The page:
Interactive documentary tells of Peru's dark secret
The Quipu: Living Documentary website has linked old and new technologies to allow web users to listen to voices from Peru's hard to reach communities.
The team worked with those in rural communities affected by the sterilisation campaign to develop a communication system that enables them to speak up and share their stories.
Inspired by the Quipu - an Inca communication system made of knotted threads - the project has created a string of oral histories, fusing web technology with the radio and mobile phone technology available in the Peruvian Andes, to enable people to record their personal testimonies, listen to the experiences of others in their community and region, and share their stories with the rest of the world.
It is one of six innovative projects being premiered at a showcase screening at Watershed in Bristol, where industry experts will join the public for a panel discussion about the 'interactive documentary' experience.
The Quipu project is a collaboration between University of Bristol researchers Dr Matthew Brown and Dr Karen Tucker and media company Chaka Studio, which received funding as part of REACT Future Documentary Sandbox – an AHRC-funded initiative to encourage new forms of storytelling exploring the documentary format, arts and humanities research and digital technologies.
The Peruvian state has never taken responsibility for the forced sterilisation programme and the associated human rights violations it involved. Despite hopes that the legal case against ex-President Fujimori and the ministers responsible for programme would be re-opened in 2014, in January of this year the case was archived for the fifth time.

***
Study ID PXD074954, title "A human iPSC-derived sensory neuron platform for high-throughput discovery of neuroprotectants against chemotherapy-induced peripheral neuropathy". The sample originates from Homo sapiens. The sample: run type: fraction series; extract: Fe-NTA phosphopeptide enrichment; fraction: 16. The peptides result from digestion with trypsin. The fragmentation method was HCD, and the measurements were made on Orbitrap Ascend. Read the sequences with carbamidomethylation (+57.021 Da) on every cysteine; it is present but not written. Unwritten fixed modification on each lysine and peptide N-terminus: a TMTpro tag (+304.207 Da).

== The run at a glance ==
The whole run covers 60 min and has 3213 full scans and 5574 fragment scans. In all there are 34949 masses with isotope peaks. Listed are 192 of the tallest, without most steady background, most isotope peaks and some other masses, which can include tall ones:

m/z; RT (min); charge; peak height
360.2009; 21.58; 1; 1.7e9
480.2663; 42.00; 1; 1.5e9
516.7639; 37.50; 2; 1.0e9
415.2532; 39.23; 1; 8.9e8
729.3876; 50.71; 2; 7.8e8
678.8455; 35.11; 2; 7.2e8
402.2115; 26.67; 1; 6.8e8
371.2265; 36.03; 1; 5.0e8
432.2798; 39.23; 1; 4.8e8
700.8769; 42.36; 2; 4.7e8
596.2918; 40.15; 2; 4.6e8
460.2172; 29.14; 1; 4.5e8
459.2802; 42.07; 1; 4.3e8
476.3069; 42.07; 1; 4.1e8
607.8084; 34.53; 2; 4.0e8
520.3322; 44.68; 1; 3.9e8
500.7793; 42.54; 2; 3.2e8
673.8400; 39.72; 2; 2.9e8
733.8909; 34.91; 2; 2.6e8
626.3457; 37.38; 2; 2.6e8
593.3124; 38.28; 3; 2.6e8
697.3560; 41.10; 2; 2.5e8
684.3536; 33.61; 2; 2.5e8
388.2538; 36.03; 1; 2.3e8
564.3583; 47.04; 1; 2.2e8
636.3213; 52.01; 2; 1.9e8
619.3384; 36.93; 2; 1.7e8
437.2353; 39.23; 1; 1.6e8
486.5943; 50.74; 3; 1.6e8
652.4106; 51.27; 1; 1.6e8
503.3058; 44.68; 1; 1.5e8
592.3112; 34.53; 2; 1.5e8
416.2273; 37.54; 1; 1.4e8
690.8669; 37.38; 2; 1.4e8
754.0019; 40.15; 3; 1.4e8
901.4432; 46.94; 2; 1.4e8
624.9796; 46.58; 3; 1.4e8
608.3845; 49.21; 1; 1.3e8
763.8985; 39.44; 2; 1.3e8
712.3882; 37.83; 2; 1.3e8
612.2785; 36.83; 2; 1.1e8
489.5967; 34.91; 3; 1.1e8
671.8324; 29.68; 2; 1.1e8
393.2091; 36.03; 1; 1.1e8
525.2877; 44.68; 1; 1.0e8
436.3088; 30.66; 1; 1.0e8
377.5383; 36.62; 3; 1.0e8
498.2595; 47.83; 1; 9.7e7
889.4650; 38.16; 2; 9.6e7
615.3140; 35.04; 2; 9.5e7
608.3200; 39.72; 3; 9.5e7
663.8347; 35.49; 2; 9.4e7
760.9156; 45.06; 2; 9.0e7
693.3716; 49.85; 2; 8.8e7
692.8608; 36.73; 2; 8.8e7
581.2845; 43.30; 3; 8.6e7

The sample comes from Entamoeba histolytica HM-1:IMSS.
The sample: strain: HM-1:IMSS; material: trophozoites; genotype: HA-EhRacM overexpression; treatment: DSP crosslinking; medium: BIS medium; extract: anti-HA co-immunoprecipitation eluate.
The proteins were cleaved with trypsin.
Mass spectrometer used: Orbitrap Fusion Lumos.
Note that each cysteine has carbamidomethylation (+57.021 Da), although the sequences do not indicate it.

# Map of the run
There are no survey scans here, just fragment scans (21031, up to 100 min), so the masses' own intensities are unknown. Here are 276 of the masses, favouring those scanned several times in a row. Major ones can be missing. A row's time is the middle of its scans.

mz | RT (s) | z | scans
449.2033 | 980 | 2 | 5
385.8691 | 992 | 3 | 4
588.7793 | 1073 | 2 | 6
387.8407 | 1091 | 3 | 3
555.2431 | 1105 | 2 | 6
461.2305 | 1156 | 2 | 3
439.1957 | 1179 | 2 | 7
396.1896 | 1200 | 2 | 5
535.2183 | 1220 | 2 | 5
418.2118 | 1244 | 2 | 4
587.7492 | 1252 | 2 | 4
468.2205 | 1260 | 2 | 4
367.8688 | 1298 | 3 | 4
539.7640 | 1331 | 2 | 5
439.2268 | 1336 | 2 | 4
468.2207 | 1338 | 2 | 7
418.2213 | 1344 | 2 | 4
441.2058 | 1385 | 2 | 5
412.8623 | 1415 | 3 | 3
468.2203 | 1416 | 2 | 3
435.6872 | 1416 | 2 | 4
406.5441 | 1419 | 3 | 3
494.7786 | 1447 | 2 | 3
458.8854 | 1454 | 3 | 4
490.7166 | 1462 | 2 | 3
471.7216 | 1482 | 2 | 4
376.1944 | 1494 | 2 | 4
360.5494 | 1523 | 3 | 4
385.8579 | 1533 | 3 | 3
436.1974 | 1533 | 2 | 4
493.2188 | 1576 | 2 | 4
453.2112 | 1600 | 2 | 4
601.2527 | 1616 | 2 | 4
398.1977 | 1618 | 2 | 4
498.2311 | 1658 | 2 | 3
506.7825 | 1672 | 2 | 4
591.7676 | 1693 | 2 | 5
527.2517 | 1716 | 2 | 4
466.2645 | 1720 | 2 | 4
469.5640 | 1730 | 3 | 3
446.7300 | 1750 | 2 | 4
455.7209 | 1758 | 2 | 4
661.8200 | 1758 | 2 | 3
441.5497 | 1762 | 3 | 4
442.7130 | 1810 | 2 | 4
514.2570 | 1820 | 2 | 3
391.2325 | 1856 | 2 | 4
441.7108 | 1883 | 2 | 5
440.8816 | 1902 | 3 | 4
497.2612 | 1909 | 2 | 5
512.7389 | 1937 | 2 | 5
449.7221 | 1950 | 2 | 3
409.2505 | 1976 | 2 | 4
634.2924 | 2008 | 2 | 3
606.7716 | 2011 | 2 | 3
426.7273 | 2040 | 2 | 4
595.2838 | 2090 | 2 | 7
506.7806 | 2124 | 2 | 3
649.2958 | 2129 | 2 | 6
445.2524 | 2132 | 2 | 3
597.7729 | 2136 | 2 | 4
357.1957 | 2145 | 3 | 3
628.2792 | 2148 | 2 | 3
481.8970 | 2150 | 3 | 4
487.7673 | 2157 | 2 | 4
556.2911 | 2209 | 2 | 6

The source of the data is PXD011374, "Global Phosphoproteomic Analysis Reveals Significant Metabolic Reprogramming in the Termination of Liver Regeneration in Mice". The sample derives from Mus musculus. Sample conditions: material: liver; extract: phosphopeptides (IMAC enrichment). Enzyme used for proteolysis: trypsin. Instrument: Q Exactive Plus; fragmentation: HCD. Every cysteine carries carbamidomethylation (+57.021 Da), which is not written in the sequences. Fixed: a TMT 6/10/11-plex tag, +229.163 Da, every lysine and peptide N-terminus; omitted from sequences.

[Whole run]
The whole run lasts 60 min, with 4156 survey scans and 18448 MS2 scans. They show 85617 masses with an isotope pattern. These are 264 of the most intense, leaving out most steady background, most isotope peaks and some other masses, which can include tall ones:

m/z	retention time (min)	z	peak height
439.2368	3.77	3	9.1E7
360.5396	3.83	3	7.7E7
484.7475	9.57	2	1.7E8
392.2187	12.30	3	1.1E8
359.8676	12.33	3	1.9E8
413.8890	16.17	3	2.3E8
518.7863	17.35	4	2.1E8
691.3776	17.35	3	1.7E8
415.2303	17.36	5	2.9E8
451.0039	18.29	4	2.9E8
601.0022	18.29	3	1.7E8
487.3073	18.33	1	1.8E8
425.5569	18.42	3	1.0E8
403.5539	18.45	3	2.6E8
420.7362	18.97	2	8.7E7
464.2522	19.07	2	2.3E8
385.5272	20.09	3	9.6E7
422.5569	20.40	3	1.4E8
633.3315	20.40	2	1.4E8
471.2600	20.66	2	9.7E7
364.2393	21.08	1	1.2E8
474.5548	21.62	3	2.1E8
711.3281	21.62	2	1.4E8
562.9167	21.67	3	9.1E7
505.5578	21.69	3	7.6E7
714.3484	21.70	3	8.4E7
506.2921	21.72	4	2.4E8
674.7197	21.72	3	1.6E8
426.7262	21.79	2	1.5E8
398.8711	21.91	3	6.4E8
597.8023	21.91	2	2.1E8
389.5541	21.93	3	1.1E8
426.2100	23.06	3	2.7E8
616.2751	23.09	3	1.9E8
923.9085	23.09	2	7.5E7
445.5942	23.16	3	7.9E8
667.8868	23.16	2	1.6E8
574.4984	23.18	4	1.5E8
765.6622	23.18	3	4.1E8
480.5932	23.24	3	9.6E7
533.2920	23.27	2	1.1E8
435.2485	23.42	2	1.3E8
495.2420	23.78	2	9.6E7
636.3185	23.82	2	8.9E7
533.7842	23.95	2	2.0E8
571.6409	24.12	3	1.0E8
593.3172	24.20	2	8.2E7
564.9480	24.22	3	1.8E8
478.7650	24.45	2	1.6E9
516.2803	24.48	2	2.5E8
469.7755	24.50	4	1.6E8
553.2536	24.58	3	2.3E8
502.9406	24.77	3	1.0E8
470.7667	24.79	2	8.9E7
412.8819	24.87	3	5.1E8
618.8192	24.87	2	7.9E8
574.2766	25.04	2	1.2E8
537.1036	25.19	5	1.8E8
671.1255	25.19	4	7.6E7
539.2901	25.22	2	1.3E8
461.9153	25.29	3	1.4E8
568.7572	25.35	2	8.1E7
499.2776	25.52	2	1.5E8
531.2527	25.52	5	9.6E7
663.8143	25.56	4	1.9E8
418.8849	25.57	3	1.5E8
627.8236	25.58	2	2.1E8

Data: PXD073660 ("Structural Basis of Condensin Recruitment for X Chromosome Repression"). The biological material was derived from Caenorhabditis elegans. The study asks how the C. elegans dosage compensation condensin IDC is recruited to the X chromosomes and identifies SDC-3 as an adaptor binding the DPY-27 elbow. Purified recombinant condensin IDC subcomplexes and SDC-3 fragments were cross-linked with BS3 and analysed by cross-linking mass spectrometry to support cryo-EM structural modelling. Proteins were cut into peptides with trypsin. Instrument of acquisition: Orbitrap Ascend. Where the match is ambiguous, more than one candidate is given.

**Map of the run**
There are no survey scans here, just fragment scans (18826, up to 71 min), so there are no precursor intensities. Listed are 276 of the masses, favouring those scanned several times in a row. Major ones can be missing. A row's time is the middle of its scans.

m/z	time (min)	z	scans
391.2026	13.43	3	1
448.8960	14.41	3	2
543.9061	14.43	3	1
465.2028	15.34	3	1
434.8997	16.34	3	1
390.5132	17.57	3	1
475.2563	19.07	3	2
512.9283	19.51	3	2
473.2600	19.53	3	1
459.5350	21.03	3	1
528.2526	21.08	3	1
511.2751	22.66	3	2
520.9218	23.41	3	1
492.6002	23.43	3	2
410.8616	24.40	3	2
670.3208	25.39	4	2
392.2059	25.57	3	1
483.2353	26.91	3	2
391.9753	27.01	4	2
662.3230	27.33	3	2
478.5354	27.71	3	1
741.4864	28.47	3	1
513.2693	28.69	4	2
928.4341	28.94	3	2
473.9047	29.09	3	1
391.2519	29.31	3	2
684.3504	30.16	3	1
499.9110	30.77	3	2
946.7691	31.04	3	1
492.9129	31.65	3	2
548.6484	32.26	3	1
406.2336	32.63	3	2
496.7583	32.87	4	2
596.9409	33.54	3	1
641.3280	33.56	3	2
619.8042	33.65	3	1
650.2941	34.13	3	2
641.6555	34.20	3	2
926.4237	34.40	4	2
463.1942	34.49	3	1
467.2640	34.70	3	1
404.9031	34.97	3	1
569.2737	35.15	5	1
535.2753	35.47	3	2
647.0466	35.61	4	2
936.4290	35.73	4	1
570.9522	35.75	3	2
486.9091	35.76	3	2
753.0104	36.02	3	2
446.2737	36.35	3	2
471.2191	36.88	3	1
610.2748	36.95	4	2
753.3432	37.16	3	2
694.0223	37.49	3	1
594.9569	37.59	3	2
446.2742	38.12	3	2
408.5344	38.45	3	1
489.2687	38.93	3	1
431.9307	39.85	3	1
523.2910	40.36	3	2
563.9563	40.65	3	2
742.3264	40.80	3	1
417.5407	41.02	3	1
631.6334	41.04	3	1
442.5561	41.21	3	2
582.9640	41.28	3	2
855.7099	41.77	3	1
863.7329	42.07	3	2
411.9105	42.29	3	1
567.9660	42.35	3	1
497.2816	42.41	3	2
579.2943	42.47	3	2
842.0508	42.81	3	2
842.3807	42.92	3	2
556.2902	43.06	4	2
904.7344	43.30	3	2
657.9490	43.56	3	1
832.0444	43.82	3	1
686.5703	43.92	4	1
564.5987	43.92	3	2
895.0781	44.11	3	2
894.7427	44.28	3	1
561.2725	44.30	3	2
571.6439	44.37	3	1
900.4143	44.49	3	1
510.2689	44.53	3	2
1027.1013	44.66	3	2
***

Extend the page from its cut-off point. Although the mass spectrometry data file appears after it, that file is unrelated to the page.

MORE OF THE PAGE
The Quipu project will be showcased at the Watershed, Bristol, on Wednesday 19 March as part of the REACT Showcase: Future Documentary, beginning at 4pm. Booking is required.
For further information, please contact Alex Pryce (AHRC), firstname.lastname@example.org, 01793 41 6025
Notes for editors
- The Arts and Humanities Research Council (AHRC) funds world-class, independent researchers in a wide range of subjects: ancient history, modern dance, archaeology, digital content, philosophy, English literature, design, the creative and performing arts, and much more. This financial year the AHRC will spend approximately £98m to fund research and postgraduate training in collaboration with a number of partners. The quality and range of research supported by this investment of public funds not only provides social and cultural benefits but also contributes to the economic success of the UK. www.ahrc.ac.uk
- REACT is one of four Knowledge Exchange Hubs for the Creative Economy funded by the Arts and Humanities Research Council (AHRC) to develop strategic partnerships with creative businesses and cultural organisations, to strengthen and diversify their collaborative research activities and increase the number of arts and humanities researchers actively engaged in research-based knowledge exchange. REACT is a collaboration between the UWE Bristol (the University of the West of England), Watershed, (and iShed), and the Universities of Bath, Bristol, Cardiff and Exeter.
- Chaka Studio develops documentary films and cross-media projects connecting cultural issues and new media technologies